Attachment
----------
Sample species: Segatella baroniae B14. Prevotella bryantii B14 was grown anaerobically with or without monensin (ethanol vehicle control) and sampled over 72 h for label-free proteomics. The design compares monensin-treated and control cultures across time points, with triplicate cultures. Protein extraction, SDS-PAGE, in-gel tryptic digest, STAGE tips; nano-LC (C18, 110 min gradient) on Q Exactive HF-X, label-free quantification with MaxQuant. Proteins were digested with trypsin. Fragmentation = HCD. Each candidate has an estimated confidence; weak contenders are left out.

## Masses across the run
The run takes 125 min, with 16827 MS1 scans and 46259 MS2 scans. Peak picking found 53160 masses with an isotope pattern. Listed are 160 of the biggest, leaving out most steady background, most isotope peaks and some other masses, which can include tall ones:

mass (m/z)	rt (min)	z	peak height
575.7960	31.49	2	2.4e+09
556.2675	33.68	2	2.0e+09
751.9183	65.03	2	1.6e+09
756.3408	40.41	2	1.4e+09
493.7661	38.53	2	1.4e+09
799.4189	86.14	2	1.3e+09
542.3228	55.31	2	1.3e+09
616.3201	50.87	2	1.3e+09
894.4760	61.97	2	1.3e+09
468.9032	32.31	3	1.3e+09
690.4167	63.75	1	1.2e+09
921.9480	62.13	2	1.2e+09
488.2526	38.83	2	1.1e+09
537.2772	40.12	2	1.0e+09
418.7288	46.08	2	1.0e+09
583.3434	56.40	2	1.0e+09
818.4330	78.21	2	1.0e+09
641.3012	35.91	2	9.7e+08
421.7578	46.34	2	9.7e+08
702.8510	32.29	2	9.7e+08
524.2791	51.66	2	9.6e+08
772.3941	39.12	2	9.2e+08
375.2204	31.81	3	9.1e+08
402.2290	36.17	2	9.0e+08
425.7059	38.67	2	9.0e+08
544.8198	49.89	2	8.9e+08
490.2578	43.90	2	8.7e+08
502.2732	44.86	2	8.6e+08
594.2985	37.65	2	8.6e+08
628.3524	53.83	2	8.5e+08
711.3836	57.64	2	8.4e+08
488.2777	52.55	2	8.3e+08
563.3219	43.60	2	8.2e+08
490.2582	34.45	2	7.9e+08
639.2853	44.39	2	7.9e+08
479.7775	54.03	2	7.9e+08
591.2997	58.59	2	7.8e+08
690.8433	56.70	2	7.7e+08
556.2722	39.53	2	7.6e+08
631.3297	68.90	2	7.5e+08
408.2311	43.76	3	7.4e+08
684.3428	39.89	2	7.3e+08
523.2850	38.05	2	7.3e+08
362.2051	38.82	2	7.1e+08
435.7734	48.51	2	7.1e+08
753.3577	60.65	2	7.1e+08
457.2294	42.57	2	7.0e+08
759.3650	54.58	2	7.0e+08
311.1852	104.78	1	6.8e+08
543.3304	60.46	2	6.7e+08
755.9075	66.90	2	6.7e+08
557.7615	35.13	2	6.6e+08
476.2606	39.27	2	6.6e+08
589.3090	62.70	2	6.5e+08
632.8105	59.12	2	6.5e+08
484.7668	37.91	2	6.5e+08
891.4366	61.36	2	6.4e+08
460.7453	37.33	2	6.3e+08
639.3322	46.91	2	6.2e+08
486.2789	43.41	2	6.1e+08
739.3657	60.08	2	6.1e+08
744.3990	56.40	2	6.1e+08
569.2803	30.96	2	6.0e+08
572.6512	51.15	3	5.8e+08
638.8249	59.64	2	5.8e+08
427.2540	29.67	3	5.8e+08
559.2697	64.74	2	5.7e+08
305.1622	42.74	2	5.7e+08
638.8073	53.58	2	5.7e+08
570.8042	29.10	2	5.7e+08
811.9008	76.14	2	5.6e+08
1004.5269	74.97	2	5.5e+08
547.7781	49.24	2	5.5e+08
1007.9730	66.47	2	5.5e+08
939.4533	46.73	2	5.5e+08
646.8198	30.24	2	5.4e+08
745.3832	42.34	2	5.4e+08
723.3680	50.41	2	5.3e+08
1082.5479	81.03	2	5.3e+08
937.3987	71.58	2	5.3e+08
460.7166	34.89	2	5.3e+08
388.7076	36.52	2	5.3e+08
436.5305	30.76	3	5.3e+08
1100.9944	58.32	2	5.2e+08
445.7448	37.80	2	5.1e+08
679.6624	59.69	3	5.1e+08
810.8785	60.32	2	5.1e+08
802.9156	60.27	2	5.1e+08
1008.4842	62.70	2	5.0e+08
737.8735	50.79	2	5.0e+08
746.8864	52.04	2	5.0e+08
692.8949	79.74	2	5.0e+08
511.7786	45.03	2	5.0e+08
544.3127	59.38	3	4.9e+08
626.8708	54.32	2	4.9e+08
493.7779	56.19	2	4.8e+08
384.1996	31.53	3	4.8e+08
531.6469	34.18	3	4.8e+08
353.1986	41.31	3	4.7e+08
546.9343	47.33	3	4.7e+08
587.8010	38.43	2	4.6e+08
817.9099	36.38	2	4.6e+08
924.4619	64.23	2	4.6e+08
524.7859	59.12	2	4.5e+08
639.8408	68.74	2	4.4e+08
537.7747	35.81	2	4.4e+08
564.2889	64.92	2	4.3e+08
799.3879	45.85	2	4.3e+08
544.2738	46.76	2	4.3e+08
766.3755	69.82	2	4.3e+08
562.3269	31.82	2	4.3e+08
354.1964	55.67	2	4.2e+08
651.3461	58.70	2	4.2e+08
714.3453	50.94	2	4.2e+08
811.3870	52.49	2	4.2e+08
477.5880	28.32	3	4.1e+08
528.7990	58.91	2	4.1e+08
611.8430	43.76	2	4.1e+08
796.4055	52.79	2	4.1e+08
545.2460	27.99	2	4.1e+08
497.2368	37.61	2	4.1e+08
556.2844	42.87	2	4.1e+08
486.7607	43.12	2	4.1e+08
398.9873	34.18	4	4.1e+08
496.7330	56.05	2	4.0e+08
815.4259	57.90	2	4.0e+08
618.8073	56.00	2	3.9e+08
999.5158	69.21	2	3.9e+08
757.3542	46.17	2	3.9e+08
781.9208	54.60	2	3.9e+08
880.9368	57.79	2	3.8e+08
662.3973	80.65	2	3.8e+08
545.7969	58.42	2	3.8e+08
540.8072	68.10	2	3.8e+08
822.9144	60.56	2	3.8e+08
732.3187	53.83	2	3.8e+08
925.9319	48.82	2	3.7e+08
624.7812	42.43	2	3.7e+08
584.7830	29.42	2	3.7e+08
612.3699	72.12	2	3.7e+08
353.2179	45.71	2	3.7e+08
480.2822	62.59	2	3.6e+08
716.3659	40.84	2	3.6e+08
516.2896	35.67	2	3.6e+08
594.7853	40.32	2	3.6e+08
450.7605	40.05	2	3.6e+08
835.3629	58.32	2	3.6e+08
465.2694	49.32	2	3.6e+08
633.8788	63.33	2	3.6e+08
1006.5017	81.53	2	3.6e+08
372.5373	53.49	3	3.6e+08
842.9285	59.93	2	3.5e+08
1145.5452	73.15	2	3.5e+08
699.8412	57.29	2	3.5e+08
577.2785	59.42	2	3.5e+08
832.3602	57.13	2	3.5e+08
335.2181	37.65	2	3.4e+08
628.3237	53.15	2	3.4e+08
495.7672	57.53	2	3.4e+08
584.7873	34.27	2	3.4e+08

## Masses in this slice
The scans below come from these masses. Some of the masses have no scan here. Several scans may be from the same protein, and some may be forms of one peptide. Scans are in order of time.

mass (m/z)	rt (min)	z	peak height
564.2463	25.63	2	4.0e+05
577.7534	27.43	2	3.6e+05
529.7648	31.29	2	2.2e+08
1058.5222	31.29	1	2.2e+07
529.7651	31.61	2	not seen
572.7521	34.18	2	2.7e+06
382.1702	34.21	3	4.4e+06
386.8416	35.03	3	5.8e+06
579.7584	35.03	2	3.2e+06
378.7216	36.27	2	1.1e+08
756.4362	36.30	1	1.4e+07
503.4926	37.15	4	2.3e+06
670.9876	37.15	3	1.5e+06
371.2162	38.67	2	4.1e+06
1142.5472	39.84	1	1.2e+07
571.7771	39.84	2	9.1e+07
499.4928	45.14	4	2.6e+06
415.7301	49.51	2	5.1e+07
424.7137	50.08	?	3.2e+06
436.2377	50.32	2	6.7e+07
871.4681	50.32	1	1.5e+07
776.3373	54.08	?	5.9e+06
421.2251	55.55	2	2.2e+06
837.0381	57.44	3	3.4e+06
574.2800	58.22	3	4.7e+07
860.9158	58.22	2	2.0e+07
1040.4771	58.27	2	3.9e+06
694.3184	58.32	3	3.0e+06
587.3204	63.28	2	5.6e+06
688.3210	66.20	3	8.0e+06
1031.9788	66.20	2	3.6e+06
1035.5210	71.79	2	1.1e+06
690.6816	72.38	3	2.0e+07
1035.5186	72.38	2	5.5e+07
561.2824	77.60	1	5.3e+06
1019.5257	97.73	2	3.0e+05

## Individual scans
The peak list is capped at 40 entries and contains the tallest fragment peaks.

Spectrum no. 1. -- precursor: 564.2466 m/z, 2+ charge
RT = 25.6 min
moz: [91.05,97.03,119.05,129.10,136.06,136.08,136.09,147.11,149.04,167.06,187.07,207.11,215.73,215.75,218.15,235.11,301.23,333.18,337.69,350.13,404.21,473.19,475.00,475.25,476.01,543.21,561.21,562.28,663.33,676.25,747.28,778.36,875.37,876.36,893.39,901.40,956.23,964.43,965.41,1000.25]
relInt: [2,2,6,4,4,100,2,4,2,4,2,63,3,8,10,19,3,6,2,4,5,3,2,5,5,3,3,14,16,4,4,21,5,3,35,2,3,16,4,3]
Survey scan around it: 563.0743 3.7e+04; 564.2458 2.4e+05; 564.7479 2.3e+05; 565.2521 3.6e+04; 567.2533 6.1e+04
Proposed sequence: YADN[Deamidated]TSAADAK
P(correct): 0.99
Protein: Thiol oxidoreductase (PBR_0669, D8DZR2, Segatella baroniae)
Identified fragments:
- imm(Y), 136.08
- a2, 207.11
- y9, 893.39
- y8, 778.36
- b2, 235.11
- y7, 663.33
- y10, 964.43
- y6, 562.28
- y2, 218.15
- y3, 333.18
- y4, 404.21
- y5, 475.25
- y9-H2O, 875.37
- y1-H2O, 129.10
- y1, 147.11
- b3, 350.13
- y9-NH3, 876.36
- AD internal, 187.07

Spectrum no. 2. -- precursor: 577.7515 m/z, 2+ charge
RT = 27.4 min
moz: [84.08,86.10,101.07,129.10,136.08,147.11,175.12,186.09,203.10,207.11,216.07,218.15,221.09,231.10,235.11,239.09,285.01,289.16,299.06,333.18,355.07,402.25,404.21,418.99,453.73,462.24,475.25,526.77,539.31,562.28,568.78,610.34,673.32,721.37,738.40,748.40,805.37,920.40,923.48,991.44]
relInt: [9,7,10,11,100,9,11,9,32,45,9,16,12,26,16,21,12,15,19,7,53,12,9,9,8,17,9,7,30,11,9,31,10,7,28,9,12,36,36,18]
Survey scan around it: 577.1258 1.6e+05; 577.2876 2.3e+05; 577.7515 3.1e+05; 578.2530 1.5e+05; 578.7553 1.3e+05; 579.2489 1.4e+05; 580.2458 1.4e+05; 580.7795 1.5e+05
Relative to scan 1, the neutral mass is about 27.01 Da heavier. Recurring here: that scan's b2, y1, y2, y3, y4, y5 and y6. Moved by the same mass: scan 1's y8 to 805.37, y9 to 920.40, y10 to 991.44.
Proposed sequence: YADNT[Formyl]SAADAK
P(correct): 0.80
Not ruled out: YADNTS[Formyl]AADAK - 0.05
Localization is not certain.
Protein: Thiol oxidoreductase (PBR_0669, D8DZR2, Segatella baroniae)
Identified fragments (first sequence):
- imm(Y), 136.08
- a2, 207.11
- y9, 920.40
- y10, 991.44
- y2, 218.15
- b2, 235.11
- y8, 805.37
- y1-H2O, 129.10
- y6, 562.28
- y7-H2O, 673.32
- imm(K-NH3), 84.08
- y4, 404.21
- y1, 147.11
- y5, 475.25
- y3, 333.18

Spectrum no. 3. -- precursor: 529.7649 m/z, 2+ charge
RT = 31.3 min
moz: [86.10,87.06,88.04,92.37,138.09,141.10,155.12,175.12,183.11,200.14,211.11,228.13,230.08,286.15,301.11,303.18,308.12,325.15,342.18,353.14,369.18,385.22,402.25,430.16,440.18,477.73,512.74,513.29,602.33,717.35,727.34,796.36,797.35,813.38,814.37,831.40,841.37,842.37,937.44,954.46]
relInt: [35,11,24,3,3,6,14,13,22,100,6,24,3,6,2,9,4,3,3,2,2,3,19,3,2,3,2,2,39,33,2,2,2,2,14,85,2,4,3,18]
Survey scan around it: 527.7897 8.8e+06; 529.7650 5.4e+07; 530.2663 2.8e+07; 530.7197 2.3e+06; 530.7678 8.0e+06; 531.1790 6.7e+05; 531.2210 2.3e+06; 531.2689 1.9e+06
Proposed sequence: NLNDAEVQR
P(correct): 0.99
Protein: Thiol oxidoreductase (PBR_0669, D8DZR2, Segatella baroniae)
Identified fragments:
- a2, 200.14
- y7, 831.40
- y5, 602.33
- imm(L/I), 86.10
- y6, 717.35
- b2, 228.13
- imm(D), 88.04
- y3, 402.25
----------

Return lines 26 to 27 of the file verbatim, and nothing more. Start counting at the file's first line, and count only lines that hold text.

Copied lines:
772.3941	39.12	2	9.2e+08
375.2204	31.81	3	9.1e+08